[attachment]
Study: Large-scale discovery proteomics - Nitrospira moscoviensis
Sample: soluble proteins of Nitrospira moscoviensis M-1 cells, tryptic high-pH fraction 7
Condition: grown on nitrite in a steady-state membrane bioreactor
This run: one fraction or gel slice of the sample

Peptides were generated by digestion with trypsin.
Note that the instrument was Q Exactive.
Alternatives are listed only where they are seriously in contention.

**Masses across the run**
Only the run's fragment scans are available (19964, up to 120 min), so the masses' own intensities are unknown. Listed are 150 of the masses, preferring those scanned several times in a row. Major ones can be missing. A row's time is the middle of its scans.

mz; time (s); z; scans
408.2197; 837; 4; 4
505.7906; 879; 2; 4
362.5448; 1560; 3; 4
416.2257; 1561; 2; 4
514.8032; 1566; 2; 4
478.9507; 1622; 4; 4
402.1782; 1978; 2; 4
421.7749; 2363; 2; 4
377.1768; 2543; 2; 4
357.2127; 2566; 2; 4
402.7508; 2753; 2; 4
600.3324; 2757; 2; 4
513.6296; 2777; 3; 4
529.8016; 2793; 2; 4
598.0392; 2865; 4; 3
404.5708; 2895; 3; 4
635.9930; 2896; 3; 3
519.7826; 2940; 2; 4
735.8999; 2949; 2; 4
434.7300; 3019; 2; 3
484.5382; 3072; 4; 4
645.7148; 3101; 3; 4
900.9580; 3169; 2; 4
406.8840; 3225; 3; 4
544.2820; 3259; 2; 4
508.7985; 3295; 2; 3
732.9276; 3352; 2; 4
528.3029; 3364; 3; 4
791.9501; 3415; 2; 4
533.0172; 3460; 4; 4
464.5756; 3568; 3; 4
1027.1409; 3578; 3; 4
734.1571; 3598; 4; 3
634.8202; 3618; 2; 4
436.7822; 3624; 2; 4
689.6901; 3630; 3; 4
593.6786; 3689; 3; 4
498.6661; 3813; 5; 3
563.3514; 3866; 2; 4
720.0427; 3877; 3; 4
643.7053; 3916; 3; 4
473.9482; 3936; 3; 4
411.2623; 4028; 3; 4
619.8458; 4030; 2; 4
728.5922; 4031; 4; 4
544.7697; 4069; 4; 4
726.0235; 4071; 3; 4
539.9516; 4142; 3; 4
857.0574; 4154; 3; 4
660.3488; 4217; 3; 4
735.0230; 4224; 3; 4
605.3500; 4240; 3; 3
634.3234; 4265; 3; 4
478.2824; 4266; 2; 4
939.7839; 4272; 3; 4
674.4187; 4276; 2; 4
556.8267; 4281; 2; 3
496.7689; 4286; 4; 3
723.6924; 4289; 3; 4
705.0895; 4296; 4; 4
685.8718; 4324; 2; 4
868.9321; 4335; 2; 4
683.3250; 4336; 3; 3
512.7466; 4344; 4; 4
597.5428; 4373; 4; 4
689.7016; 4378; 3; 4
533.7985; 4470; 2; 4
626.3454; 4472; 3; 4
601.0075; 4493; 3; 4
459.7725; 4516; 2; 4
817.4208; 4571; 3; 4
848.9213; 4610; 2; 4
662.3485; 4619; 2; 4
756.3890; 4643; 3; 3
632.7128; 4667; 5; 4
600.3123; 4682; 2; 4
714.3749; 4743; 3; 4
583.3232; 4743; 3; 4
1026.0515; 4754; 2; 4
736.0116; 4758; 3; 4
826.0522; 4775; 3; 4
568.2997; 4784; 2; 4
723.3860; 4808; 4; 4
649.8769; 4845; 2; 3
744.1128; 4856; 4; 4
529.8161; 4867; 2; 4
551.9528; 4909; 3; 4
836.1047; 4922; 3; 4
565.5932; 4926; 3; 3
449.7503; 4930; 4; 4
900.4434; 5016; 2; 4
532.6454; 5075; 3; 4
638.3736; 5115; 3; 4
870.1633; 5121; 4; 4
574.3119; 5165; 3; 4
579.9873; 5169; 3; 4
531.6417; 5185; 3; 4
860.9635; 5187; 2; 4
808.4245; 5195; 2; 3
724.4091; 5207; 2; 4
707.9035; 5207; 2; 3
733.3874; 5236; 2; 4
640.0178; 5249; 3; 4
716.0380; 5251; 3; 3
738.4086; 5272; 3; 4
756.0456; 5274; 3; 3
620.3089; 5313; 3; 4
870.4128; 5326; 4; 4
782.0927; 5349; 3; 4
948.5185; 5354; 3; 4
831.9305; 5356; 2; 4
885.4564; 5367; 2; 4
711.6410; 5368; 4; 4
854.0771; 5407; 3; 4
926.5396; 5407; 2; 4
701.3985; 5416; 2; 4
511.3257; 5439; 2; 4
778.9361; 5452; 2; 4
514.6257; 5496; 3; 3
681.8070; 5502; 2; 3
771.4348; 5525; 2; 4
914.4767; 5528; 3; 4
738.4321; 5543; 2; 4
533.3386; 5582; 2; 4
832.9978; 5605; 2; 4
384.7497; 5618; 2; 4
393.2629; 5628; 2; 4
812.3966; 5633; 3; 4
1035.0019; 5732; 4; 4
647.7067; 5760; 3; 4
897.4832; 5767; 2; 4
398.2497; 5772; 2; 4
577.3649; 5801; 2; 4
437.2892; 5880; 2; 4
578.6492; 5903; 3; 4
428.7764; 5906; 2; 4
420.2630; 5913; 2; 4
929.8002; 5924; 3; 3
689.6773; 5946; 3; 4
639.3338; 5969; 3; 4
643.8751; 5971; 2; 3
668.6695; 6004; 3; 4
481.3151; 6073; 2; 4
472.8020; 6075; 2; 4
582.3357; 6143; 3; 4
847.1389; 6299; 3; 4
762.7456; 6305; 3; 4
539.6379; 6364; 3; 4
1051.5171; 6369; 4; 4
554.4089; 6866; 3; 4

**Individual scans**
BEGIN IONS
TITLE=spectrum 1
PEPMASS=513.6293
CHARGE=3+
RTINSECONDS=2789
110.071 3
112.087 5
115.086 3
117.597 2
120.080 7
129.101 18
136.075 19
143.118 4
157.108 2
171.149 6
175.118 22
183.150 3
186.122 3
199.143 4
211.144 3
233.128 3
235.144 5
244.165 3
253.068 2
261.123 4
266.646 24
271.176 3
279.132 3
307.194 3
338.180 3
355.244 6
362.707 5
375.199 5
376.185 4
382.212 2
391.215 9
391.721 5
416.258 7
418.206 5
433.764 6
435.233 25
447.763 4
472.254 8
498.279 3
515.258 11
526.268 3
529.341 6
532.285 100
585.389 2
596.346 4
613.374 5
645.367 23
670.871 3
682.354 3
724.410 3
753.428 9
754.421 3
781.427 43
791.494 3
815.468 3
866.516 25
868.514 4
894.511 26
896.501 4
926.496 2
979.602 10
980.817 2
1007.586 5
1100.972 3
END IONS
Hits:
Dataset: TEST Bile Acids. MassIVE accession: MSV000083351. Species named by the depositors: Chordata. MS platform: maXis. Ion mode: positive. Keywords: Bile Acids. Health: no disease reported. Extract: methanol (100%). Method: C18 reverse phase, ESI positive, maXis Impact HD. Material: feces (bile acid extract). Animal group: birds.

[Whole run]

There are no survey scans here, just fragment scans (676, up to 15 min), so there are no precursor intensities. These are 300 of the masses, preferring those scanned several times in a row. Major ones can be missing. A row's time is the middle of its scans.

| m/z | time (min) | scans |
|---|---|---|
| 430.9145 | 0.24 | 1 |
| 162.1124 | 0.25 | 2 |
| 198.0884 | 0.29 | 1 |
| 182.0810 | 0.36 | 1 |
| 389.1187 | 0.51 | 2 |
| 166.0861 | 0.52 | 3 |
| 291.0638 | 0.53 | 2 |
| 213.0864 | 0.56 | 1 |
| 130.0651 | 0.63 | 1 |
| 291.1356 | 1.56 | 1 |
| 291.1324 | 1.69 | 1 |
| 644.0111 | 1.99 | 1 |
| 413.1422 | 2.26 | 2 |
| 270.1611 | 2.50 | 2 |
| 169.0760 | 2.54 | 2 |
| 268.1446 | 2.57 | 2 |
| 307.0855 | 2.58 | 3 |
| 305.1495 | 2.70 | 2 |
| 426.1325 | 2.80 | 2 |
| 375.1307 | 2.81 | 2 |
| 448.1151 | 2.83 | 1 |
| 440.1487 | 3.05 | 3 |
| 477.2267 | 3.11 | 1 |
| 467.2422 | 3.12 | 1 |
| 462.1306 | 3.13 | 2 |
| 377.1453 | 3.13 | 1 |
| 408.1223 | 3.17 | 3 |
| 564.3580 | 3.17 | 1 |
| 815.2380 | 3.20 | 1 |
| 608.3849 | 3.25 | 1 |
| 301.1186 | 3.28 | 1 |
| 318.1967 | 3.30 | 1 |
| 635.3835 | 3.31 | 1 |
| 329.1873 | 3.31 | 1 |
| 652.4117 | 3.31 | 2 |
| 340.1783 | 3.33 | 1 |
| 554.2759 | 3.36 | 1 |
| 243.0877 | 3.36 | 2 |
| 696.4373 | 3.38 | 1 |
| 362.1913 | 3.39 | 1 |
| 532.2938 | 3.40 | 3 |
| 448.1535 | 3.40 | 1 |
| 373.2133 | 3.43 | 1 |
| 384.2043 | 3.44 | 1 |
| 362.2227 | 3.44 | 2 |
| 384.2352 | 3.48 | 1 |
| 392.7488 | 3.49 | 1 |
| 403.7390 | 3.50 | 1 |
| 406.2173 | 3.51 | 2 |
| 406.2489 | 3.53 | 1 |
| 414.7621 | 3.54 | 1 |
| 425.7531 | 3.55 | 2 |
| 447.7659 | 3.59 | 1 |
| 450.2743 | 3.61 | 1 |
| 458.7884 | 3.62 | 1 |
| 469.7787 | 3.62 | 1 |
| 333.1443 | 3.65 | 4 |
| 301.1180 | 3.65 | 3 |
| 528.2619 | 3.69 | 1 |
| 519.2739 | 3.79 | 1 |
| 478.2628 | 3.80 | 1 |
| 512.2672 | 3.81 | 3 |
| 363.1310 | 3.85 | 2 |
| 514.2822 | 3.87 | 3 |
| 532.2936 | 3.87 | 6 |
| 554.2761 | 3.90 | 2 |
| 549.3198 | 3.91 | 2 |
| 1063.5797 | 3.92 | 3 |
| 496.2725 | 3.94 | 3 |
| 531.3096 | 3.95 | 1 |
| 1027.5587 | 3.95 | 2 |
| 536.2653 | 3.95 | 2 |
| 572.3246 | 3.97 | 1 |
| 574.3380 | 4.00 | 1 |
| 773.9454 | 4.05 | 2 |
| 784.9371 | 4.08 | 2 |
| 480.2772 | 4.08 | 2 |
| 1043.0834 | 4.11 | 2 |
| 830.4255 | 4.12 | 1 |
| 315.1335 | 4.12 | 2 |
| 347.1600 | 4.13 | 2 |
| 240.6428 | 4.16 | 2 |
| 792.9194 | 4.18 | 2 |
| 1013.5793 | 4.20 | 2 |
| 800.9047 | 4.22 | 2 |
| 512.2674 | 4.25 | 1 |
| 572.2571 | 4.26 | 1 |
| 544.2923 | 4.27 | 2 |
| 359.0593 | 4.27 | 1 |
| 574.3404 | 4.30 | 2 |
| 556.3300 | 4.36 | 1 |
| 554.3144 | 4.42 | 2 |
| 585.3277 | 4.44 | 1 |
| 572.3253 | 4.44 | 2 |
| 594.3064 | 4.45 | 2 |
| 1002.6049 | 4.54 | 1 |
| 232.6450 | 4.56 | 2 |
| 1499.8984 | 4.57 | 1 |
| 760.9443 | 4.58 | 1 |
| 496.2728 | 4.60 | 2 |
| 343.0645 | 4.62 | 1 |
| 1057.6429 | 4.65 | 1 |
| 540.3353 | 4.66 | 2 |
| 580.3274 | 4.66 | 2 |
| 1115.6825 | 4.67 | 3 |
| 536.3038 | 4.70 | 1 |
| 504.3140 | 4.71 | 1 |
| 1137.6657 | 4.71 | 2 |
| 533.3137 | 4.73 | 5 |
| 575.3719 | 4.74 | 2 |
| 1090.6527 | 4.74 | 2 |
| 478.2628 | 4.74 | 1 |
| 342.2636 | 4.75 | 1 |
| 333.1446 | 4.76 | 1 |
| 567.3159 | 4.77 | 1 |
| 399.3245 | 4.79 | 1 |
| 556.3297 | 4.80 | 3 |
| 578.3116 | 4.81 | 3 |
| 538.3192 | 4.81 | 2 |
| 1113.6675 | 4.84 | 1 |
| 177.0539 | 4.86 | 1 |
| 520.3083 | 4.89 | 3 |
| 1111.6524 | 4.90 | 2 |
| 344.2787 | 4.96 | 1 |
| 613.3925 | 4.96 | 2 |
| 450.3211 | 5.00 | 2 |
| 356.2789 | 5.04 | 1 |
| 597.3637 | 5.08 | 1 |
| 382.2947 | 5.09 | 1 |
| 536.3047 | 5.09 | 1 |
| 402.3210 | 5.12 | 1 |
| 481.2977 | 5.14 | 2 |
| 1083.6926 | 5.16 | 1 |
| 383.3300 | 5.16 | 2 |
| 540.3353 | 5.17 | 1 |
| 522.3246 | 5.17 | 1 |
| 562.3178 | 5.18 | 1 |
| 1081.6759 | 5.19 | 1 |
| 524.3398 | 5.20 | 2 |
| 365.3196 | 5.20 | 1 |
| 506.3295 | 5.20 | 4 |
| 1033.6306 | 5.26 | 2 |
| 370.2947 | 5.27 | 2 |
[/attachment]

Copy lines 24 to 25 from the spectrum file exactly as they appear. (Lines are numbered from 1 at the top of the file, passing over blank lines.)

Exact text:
529.8016; 2793; 2; 4
598.0392; 2865; 4; 3